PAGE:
Activities, durations, and the empirical estimation of utility

Publication type

Research Paper

Series Number



Working Papers


Publication date

September 1, 2009


This explores empirically the issue of diminishing marginal utility of specific
consumption experiences with respect to time It deploys a little-used pair of national
sample surveys, from the UK and the USA in the mid-1980s, consisting of diaries in
which respondents provide straightforward affect ratings for a day-long sequence of
activities, as the empirical basis for an estimation of the differing levels of enjoyment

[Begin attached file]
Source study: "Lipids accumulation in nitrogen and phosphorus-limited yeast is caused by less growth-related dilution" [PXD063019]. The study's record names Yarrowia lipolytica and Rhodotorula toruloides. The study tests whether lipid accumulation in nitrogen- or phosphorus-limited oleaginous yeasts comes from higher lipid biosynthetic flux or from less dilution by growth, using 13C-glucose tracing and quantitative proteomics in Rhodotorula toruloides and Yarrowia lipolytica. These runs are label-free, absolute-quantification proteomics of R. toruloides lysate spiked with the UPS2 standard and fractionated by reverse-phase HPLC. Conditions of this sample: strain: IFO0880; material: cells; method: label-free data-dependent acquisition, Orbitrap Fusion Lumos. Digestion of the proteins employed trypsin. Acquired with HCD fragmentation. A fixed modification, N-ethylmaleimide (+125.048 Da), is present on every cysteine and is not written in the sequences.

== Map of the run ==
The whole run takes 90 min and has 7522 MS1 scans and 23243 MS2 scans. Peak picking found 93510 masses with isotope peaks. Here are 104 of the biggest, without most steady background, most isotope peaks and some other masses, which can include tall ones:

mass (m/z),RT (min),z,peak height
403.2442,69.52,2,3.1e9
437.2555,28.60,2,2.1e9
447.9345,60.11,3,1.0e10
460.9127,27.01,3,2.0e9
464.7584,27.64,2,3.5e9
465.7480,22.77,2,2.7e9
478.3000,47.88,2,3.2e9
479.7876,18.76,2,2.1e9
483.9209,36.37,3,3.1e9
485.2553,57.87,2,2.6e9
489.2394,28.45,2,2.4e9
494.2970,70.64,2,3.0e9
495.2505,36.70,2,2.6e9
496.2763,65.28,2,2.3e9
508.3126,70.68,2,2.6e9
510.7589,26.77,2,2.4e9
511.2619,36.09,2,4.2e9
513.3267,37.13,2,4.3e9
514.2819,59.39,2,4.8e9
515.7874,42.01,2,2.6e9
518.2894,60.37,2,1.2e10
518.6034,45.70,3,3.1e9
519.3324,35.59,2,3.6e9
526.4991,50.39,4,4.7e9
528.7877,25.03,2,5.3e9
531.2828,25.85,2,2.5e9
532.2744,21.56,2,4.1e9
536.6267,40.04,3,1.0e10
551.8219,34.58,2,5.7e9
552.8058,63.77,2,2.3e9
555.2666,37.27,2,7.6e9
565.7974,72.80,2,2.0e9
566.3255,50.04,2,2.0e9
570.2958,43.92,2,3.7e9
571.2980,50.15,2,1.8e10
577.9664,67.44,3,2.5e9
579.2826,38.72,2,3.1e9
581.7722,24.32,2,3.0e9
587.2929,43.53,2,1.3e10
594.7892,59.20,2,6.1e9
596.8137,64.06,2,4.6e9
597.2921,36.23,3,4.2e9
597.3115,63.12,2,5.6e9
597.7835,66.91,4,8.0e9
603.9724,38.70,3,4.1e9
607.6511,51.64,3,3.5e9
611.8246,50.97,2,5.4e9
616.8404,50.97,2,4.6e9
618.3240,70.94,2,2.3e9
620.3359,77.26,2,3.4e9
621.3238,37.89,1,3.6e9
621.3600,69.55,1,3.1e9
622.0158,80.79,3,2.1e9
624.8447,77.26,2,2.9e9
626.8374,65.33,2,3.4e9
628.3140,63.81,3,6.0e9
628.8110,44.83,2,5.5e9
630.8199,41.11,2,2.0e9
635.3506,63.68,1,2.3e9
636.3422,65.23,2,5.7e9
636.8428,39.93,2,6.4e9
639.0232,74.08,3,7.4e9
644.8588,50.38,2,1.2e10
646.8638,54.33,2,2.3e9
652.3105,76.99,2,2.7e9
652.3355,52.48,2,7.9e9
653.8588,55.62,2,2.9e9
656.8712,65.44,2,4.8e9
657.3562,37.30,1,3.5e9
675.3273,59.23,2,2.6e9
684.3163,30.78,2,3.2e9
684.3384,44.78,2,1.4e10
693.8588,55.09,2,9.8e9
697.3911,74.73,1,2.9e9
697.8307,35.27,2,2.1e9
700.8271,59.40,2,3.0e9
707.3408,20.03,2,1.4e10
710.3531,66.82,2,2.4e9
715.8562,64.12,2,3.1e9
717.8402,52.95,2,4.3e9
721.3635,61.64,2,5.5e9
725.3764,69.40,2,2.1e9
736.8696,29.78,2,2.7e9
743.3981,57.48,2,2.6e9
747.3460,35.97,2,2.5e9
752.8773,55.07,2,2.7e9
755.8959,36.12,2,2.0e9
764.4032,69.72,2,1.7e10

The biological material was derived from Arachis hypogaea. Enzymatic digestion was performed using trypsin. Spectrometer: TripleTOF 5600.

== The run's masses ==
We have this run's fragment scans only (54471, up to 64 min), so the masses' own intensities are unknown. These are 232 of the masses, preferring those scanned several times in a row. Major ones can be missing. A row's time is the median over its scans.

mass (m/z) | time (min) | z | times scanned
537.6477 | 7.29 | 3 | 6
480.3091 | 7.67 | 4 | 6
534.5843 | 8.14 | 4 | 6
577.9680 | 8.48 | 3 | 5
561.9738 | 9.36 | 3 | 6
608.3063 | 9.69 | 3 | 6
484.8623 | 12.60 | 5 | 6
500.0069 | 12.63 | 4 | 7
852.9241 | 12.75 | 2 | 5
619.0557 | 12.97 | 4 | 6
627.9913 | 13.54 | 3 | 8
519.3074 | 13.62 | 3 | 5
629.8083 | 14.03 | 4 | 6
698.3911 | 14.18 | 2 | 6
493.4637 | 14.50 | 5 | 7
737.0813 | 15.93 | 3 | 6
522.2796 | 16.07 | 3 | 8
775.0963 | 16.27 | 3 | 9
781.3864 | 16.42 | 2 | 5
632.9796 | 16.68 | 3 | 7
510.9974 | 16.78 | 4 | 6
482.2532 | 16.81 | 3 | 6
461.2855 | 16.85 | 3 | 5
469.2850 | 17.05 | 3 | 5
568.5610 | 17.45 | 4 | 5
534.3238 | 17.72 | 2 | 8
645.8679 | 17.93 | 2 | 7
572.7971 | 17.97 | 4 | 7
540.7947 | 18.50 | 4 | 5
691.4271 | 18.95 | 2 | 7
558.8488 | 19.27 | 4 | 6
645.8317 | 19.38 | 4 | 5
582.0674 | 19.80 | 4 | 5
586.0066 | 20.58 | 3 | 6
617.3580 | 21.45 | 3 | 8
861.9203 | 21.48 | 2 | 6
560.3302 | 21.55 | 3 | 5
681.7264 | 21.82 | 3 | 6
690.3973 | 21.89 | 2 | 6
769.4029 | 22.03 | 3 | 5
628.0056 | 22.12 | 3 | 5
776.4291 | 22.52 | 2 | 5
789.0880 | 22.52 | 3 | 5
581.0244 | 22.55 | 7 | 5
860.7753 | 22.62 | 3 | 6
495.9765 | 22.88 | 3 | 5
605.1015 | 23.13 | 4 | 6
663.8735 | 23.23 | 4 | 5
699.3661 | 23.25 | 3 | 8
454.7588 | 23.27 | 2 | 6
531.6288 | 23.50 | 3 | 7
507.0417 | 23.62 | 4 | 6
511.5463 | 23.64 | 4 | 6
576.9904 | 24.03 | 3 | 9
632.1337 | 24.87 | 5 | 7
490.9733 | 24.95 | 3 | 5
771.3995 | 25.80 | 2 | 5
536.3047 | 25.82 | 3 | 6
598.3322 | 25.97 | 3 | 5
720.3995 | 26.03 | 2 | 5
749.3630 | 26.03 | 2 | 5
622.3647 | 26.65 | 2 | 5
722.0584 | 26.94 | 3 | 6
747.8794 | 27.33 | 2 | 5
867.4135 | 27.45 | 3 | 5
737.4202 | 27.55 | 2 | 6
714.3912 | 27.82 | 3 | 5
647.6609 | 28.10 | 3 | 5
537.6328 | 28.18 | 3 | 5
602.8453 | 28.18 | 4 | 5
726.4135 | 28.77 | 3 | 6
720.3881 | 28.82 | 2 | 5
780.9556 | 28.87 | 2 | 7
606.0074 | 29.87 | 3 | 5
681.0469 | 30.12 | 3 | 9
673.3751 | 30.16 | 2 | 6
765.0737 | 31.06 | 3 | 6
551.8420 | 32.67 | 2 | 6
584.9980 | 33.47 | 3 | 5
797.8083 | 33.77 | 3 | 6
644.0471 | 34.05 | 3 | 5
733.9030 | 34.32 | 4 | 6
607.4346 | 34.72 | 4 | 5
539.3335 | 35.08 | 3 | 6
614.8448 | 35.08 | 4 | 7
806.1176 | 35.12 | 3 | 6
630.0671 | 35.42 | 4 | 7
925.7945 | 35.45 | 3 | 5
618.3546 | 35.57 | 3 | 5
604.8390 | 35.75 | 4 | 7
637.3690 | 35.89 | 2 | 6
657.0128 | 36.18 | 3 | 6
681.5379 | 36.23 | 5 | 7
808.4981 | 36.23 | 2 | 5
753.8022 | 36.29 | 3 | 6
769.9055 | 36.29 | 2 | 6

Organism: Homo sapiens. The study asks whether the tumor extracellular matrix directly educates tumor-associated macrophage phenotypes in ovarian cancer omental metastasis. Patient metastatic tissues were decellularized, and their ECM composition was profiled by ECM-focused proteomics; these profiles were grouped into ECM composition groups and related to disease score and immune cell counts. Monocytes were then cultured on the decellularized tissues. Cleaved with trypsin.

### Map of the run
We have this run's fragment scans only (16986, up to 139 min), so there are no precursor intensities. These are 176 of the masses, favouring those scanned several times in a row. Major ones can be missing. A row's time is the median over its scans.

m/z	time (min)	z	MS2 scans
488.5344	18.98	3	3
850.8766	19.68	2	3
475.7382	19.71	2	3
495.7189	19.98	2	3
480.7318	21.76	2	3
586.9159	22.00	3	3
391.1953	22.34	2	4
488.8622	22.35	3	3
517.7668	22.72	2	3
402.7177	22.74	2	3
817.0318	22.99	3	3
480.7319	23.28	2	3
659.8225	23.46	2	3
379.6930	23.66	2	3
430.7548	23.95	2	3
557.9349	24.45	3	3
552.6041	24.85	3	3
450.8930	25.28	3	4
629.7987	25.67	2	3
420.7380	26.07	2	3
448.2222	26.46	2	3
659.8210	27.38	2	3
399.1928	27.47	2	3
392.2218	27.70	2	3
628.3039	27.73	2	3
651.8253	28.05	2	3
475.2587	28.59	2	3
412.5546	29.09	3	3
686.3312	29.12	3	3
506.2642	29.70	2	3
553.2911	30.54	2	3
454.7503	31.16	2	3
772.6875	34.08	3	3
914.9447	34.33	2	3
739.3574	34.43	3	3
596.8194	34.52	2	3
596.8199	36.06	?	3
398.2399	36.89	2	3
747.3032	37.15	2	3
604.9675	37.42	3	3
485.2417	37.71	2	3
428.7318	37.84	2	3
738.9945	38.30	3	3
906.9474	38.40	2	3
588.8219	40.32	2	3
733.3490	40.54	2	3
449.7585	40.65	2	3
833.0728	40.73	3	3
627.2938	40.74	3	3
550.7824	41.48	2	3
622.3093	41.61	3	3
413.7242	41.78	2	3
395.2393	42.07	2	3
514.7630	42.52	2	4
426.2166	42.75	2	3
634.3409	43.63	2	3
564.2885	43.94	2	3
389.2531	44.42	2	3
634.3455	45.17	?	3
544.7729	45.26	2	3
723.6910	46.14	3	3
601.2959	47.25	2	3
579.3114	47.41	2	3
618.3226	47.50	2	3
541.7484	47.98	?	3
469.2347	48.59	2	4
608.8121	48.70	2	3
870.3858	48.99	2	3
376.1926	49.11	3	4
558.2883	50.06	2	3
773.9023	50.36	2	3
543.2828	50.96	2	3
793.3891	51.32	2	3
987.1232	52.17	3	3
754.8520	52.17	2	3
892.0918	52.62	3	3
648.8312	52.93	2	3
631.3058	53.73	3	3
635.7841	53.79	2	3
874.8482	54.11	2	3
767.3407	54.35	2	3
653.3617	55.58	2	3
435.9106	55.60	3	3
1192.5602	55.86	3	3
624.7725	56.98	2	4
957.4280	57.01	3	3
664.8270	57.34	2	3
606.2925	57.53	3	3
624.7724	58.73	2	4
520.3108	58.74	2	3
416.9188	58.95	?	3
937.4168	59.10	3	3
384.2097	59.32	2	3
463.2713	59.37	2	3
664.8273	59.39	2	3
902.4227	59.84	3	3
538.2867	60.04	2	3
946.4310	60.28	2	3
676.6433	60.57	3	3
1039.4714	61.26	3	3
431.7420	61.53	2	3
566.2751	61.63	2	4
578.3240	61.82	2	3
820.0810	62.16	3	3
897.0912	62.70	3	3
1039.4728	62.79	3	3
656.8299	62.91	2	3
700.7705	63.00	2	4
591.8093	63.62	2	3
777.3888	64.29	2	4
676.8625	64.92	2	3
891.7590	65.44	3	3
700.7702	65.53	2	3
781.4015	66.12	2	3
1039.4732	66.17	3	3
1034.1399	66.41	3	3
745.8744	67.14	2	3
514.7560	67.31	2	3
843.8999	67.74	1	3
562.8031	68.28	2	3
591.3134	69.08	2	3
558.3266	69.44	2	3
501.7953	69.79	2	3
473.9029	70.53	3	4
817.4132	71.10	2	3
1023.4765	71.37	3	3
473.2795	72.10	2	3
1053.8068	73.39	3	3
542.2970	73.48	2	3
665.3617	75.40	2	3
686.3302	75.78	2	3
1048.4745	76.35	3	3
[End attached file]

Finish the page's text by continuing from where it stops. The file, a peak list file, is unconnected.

(and hence utility) derived from various categories of activity by different sorts of people.
It demonstrates some striking similarities between the two countries’ mean relative
ratings of the enjoyment of various daily activities, and produces direct estimates of the
extent of diminishing marginal utility with respect to time in the case of some leisure
activities, again with remarkably similar estimates in the two countries. It concludes that
simple diary instruments recording enjoyment levels may be a suitable basis for, among
other applications, aggregation into national accounts of utility.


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